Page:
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James Randi Educational Foundation

An Encyclopedia of Claims, Frauds, and Hoaxes of the Occult and Supernatural

Introduction | "R" Reading | Curse of the Pharaoh | End-of-the-World Prophecies

Index | A | B | C | D | E | F | G | H | I | J | K | L | M | N | O | P | Q | R | S | T | U | V | W | Y | Z

Geller, Uri (1946- ) Undoubtedly the “psychic superstar” of the century, whose name has become known in every language in every country. He has asserted that his powers are absolutely real, that he has never used cheating to achieve his results, and that in any case he is incapable of using sleight of hand to do conjuring effects.
      Mr. Geller's major claim to fame is his ability to bend spoons using, according to him, only the power of his mind. He has also demonstrated, countless times, that he is able to ascertain the contents of sealed envelopes and to “see” while blindfolded. These are also part of the repertoires of many mentalists, and though Geller denies he uses their methods, it is interesting to know that he has attended conventions of magicians.
      Reaching back as far as the sixteenth century, the handsome young Israeli, a former fashion model, borrowed and improved upon such basic demonstrations as Blindfold Driving and the Obedient Compass (see compass trick), though he claims that his performances are genuine, not using any trickery. Along with these numbers was a relatively current novelty in which a scrap of metal foil held by a spectator becomes too hot to hold, seemingly through the mental powers of the performer. Again, Mr. Geller says that his version of this demonstration is not a trick. (For the conjurors' method, see hot foil trick.)
      In Israel, where the public was not quite as susceptible as in America, Geller was accused by a complaintant of doing tricks when he had promised to do genuine psychic feats. The Israeli court assessed him costs, and the price of the plaintiff's ticket was refunded to him.
      But it was the newest marvel that he later performed——seeming to bend and break metal objects by mind power——that made all the news. That, it seemed, was original with him, unlike the other rather standard routines. However, in 1968 a conjuring magazine available in Israel published the instructions for a spoon trick that was indistinguishable from the Geller demonstration.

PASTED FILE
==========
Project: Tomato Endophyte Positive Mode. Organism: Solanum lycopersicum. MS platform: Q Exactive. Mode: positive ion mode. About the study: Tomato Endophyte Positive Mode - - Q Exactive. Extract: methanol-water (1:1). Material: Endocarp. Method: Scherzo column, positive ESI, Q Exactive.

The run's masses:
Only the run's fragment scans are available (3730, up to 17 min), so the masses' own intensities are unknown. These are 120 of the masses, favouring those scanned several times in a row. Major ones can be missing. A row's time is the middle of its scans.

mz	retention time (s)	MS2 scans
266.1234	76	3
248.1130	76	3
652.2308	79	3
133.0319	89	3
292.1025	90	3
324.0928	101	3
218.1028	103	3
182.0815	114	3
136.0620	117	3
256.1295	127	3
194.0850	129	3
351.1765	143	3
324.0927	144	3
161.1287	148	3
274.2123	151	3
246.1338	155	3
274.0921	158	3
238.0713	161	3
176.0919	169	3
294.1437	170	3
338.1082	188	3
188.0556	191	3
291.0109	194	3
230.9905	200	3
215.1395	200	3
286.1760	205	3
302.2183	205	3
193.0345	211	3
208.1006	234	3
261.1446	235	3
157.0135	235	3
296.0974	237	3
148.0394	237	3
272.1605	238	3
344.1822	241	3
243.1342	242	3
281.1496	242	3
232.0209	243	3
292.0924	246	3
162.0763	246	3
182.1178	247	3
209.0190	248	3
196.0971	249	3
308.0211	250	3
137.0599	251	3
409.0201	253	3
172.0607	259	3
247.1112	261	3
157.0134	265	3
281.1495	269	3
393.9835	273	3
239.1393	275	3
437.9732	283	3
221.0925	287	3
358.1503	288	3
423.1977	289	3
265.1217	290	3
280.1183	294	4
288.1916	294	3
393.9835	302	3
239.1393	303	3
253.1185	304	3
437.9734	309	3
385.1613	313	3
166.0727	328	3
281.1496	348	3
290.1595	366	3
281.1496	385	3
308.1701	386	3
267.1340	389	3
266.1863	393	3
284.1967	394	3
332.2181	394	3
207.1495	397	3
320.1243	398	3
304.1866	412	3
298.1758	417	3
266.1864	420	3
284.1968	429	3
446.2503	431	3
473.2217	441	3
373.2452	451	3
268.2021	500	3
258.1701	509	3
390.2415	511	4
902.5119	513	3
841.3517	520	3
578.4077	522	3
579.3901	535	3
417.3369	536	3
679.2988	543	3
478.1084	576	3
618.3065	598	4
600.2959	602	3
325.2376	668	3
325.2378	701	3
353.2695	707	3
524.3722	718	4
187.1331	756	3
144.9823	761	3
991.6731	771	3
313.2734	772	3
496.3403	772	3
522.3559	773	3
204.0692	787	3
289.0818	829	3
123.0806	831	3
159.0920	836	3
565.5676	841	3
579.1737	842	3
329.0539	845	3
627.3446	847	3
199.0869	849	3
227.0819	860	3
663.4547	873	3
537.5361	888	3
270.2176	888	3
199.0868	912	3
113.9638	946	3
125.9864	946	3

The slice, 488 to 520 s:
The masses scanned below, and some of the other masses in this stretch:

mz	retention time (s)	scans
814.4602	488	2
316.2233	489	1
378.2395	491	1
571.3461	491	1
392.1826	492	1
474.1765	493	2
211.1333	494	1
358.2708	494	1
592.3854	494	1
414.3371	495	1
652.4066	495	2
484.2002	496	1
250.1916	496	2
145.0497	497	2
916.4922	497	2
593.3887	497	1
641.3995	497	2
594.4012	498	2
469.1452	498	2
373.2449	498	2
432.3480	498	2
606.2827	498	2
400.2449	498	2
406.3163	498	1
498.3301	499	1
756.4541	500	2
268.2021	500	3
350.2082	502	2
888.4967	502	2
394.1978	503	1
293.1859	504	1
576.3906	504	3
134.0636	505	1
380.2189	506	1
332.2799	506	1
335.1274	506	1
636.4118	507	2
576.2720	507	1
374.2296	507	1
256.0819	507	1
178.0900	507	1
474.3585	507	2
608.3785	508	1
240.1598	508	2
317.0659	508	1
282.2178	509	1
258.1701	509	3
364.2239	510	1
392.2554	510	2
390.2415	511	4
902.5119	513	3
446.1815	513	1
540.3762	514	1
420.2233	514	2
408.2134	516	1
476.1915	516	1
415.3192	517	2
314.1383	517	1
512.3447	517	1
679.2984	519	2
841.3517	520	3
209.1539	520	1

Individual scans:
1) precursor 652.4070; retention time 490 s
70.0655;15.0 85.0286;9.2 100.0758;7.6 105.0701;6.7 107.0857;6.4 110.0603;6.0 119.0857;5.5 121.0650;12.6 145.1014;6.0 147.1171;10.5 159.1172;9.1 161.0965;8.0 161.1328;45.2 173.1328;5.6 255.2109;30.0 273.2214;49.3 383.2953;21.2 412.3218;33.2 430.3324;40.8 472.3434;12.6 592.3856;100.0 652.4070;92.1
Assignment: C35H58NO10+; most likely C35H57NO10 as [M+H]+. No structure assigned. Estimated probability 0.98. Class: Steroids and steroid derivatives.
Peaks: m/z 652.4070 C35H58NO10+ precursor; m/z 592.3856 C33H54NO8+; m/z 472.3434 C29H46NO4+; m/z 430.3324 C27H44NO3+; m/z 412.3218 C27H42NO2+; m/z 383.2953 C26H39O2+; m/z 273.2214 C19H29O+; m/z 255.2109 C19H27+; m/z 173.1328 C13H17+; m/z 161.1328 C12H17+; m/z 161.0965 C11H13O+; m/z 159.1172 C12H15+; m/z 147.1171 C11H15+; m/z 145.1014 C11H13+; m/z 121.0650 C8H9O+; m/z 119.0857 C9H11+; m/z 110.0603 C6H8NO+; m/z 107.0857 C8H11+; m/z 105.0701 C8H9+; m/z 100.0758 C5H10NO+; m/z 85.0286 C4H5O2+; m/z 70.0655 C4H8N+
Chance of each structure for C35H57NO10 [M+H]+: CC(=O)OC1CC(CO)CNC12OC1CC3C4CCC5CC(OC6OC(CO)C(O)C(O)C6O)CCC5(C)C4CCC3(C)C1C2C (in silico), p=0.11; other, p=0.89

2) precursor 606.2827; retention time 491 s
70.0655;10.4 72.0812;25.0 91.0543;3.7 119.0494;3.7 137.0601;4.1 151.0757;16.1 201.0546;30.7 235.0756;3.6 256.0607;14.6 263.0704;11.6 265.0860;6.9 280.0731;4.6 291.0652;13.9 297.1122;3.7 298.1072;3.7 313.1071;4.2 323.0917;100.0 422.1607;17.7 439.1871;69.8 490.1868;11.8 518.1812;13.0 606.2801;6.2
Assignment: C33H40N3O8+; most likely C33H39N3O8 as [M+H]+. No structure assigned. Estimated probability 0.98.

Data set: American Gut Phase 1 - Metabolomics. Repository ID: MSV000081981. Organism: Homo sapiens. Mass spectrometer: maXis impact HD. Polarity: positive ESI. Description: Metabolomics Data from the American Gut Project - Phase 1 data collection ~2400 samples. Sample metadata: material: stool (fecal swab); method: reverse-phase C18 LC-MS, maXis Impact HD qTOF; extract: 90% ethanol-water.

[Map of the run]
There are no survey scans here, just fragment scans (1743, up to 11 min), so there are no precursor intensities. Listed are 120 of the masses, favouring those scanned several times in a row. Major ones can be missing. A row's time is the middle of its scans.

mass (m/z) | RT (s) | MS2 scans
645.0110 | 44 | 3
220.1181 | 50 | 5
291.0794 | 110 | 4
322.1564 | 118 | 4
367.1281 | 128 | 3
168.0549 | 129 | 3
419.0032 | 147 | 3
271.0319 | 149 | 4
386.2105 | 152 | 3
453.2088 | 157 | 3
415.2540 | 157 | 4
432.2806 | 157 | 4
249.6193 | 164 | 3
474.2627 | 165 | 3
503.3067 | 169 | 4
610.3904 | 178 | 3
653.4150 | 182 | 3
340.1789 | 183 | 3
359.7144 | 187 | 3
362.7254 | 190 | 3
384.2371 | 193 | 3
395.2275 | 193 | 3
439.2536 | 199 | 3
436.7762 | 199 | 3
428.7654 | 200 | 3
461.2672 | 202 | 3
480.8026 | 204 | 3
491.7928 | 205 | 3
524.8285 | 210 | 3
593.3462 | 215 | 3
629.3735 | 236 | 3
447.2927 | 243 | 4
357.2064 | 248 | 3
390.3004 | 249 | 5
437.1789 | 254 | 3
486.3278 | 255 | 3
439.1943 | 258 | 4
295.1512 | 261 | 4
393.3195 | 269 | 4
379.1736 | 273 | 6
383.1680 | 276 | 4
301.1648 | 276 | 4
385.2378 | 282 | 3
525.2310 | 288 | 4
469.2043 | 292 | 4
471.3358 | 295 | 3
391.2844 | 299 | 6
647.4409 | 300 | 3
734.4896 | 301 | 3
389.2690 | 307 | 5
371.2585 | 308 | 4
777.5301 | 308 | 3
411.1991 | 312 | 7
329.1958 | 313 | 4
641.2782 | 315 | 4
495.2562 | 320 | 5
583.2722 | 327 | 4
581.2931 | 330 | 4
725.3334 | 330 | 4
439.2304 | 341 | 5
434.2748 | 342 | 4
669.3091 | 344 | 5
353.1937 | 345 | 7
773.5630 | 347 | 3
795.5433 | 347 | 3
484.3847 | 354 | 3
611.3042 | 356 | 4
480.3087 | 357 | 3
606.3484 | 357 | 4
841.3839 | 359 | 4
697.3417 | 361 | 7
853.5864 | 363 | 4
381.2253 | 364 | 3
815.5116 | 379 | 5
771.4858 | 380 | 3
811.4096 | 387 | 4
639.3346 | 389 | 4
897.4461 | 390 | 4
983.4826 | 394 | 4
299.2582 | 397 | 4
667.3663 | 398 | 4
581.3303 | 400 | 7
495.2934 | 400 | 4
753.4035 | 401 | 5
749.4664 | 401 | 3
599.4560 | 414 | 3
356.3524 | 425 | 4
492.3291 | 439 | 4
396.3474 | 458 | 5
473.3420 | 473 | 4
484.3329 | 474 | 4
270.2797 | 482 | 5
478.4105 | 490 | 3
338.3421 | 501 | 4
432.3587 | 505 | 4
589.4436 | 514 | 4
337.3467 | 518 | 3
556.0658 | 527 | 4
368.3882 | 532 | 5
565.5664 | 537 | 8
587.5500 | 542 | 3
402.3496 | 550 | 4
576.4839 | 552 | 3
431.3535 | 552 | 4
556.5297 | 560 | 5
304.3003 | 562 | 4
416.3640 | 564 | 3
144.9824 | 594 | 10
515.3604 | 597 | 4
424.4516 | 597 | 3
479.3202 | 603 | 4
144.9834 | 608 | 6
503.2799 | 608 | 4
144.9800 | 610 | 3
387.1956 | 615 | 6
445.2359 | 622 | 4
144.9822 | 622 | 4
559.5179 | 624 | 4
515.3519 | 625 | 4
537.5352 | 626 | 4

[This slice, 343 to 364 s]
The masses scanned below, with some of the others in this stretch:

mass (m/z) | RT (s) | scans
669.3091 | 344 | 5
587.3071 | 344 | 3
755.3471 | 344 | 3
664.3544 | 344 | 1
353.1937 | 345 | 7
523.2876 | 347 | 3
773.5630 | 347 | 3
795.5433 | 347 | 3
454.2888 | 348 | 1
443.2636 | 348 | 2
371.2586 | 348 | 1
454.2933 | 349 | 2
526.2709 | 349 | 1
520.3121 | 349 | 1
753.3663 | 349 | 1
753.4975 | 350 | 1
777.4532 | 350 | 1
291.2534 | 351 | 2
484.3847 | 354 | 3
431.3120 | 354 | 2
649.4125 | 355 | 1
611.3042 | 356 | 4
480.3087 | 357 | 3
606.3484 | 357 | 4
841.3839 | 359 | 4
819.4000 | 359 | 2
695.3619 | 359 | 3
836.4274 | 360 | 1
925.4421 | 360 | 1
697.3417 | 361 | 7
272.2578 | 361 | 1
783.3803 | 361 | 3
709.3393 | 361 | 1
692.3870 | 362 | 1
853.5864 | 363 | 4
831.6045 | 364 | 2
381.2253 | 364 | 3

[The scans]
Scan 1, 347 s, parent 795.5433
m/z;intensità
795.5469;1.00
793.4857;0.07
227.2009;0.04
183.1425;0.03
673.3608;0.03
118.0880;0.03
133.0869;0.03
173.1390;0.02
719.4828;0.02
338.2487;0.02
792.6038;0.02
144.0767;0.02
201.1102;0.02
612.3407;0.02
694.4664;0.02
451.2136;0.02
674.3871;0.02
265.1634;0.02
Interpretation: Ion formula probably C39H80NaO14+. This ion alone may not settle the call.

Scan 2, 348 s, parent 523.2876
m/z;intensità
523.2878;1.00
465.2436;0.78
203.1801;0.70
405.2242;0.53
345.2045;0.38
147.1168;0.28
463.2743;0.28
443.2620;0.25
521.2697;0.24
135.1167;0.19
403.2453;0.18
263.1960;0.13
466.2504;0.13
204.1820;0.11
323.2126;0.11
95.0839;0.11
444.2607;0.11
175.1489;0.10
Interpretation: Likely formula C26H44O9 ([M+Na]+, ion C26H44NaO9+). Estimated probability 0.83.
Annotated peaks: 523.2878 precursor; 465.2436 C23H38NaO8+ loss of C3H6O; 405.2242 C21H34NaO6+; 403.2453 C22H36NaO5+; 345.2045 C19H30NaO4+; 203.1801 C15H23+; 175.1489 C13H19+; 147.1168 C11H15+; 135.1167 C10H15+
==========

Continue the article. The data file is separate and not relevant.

Insisting that his demonstrations were the real thing, in 1974 Uri Geller traveled the world with his story of having been given his powers through a distant planet called Hoova in another star system, and a UFO called “IS” or “Intelligence in the Sky.” The unsteadier portion of the public ate up all this stuff, which sounded very much like bad science fiction, flocking to his performances and making him unquestionably the most charismatic and successful mentalist in history.
      The magicians, with very few exceptions, were quick to offer solutions to Mr. Geller's numbers. In 1985, Australian conjuror Ben Harris published a definitive book on metal-bending methods, and in Norway, magician/author Jan Crosby amplified that to include a method of doing the “watch trick” (in which a watch advances time by apparently supernatural means) and an analysis of the bent spoons records. In Sweden, Trollare och Andra Underhållare (“Magicians and Other Entertainers”), a book on the history of magic by author Christer Nilsson, expressed no doubts about the nature of Geller's performances. Writing on the requisites for an effective approach to conjuring, Nilsson said:

      Certainly the first and last point to be made is that the quality of a performance is what decides whether it is good or bad. No one nowadays takes a magic trick as a fact; no one believes in black magic. Even though some commercial texts state the opposite, we know that Uri Geller is just another illusionist, nothing more.